The more I observe people with Parkinson’s disease using photobiomodulation, the more astonishing and wonderful it is to see the positive effect of daily lights on the significant and debilitating symptom of apathy.Continue reading “Interest in Apathy – at last!”
The term brain fog is not an official medical term, but we all know what it means, and we have all experienced it. Serious and creative thinking is hard enough to do at the best of times, but when brain fog descends, it is even more difficult. Unfortunately brain foggery seems to happen more often as we get older which is even more frustrating…Continue reading “Mental clarity vs brain fog”
In the last blog post, I told you about an excellent article called How and why does photobiomodulation change brain activity.
An ardent reader would know that I tend to wax lyrical about the way that red and near infrared light works directly and indirectly on the cell batteries, the mitochondria. The mitochondria contain special proteins that are able to respond to the light pulse. Some of these proteins are quite famous, like cytochrome c oxidase, which has been well studied and probably has its own fan club.
But guess what. Even if there is no cytochrome c oxidase present, mitochondria still respond to light.Continue reading “Water and light…”
I was asked today if ongoing research into the effects of red and near infrared light on Parkinson’s disease is validating the early observations.
The short answer is yes.
The long answer is most definitely yes!
Here are links to recent blog posts with recent research information from the peer-reviewed medical literature.
2019 – early results from a clinical trial – here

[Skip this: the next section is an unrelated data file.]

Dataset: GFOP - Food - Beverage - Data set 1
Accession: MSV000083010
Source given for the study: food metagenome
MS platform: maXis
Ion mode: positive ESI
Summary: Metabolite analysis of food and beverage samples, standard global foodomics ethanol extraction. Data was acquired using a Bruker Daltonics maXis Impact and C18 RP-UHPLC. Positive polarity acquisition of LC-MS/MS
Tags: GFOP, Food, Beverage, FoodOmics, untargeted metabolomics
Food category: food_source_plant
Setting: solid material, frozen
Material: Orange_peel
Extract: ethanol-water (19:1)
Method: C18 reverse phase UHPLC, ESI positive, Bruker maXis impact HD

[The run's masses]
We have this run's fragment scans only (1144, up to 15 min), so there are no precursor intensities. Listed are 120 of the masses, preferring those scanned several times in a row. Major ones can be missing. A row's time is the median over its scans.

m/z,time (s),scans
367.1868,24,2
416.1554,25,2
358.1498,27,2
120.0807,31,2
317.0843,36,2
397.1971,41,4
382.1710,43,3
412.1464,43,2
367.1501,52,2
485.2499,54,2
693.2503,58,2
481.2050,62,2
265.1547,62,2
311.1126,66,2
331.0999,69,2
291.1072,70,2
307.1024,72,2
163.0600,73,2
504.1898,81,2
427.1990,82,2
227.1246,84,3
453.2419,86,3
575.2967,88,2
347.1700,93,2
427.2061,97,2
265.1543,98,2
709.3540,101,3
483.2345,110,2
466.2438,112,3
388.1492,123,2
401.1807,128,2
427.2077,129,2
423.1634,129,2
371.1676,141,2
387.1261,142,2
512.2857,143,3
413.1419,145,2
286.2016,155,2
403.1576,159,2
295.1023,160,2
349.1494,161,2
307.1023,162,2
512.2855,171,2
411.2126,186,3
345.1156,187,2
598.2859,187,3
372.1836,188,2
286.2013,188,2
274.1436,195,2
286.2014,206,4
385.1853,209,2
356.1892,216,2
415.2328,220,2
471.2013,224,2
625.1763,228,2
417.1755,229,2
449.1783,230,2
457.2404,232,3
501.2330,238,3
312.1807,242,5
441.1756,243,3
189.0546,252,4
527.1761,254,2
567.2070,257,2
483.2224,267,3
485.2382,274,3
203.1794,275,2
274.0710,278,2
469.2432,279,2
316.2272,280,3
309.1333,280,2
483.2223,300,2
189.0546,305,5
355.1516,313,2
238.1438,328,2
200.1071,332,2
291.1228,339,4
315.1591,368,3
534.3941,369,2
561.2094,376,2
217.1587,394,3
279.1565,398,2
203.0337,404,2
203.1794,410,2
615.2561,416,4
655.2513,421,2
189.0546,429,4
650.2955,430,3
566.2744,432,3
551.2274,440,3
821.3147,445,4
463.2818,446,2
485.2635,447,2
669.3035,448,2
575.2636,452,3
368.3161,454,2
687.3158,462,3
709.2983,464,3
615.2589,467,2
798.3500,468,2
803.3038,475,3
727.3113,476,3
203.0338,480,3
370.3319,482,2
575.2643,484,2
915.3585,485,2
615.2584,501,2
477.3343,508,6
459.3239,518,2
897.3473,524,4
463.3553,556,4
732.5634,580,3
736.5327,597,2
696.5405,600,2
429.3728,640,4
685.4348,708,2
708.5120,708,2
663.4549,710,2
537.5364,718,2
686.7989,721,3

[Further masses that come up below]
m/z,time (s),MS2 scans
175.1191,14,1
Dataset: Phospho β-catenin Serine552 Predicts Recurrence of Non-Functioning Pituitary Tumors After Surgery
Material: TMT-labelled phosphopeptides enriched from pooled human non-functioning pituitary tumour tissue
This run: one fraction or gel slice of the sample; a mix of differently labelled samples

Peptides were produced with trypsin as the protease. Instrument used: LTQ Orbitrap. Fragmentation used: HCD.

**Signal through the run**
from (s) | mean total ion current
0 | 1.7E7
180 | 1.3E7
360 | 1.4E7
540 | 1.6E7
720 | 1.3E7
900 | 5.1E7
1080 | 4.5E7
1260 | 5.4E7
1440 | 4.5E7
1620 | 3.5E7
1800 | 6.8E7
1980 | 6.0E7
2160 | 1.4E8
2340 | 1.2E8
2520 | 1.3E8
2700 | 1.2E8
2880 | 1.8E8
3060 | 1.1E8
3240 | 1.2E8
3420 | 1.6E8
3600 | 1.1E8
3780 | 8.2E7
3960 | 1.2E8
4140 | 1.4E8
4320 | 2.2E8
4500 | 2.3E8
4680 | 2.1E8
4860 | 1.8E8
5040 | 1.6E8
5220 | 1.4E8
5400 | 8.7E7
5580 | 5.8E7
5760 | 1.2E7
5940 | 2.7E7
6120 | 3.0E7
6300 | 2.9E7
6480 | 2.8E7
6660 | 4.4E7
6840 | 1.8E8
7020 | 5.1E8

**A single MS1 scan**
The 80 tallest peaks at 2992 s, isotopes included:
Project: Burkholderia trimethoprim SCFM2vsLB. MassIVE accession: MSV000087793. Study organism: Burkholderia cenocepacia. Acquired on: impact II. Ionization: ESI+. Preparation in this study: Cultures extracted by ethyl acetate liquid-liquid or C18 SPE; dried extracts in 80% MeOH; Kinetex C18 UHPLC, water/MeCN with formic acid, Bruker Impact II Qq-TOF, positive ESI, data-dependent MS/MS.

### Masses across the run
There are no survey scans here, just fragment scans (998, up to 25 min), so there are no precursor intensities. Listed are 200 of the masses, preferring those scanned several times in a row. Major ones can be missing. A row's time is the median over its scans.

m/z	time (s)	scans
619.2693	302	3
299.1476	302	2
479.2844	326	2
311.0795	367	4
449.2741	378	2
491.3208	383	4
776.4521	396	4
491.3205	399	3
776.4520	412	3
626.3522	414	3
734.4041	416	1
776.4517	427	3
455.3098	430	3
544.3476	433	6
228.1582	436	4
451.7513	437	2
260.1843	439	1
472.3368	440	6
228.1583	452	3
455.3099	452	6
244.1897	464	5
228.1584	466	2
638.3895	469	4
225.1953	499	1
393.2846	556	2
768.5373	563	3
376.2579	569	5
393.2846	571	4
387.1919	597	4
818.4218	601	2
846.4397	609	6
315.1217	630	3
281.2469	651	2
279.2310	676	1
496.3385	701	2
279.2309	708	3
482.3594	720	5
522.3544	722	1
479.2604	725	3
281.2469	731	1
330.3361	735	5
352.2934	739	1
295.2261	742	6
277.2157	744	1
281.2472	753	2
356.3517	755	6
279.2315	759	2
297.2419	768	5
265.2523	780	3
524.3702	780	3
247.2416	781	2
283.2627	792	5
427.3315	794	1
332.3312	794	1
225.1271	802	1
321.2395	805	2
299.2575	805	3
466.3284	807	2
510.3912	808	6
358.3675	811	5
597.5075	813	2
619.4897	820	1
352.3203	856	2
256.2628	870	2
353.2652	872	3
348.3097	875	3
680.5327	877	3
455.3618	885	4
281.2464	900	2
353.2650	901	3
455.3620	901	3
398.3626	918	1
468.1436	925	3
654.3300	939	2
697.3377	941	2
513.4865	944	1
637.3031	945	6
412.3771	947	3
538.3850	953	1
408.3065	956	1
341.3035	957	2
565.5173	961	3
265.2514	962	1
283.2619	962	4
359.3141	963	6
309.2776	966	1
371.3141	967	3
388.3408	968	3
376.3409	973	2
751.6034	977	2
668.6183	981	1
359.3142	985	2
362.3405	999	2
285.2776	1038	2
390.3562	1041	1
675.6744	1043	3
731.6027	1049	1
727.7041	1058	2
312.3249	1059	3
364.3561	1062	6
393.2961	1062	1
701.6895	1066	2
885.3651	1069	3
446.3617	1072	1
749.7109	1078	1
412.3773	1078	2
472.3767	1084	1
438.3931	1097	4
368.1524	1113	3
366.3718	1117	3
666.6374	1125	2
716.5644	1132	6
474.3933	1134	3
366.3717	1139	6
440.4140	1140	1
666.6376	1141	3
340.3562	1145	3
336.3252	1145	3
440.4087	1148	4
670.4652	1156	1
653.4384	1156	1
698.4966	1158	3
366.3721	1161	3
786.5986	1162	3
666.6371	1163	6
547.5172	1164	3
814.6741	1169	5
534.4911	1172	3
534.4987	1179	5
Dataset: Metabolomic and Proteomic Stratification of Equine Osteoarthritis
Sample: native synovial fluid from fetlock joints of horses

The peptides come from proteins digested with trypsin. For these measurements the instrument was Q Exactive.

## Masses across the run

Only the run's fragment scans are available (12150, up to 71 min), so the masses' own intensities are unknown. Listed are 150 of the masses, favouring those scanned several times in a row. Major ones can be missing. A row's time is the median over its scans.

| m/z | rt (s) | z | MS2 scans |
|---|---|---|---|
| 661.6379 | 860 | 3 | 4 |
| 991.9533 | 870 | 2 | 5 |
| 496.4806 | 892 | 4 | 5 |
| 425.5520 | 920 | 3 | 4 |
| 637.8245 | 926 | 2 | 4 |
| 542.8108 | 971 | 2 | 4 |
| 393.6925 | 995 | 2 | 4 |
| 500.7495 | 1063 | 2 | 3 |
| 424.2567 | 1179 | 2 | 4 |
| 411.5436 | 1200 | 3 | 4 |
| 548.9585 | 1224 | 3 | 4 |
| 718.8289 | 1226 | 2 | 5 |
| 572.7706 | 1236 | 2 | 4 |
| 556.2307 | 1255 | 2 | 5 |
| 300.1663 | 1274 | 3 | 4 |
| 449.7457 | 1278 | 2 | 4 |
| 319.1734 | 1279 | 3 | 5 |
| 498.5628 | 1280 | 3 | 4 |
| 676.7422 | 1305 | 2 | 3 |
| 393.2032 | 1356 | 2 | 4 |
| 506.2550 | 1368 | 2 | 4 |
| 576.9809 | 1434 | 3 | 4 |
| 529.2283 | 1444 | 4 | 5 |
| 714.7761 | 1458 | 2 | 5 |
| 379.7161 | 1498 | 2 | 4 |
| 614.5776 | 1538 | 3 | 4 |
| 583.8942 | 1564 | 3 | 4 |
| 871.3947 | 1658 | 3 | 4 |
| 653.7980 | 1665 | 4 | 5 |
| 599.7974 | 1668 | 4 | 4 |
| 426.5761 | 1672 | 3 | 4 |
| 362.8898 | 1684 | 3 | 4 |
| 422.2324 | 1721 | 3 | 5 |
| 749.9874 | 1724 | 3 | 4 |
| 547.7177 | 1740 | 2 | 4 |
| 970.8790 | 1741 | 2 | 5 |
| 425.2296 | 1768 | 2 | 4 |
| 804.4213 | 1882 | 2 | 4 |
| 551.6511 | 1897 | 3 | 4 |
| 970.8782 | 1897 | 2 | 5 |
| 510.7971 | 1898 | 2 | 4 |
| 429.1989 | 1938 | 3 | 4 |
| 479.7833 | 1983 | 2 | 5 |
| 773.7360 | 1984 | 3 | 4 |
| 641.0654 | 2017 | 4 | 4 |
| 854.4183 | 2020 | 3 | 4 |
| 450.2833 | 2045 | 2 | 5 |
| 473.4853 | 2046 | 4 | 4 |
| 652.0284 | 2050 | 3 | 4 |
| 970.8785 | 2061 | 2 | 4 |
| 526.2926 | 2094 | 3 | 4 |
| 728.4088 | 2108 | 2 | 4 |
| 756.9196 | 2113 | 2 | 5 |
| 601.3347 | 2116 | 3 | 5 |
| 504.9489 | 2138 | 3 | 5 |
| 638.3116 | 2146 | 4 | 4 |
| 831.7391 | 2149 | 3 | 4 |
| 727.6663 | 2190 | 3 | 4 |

2019 case study journal article – here
2019 clinical trial – specifically looking at changes in motor or movement symptoms – here
Dr Ann Liebert and her team have just published another peer-reviewed journal article specifically about the microbiome.
Parkinson’s is mentioned, but the article aimed to describe the potential for red and near infrared light to change bacterial colonies that live in our gut and thus change the way other parts of the body function.
Here is a link to the full article. It is extremely interesting.
If you haven’t started putting your Eliza, Cossack or Coronet on your tummy a few times each week, then it is worth doing. It might sound weird, but then red lights on the head were once thought to be weird.
In case the above link doesn’t work, you can download the full article.
Hot off the press is a peer-reviewed journal article describing the observations of people with Parkinson’s disease using transcranial red and near infrared light hats on a daily basis.
The title of the article is a hoot: The “Buckets”: Early Observations on the Use of Red and Infrared Light Helmets in Parkinson’s Disease Patients.
The authors are: Catherine L. Hamilton, Hala El Khoury, David Hamilton, Frank Nicklason, and John Mitrofanis.
The article is published in: Photobiomodulation, Photomedicine, and Laser Surgery.http://doi.org/10.1089/photob.2019.4663
Here is a link to the abstract, or you can download the full article.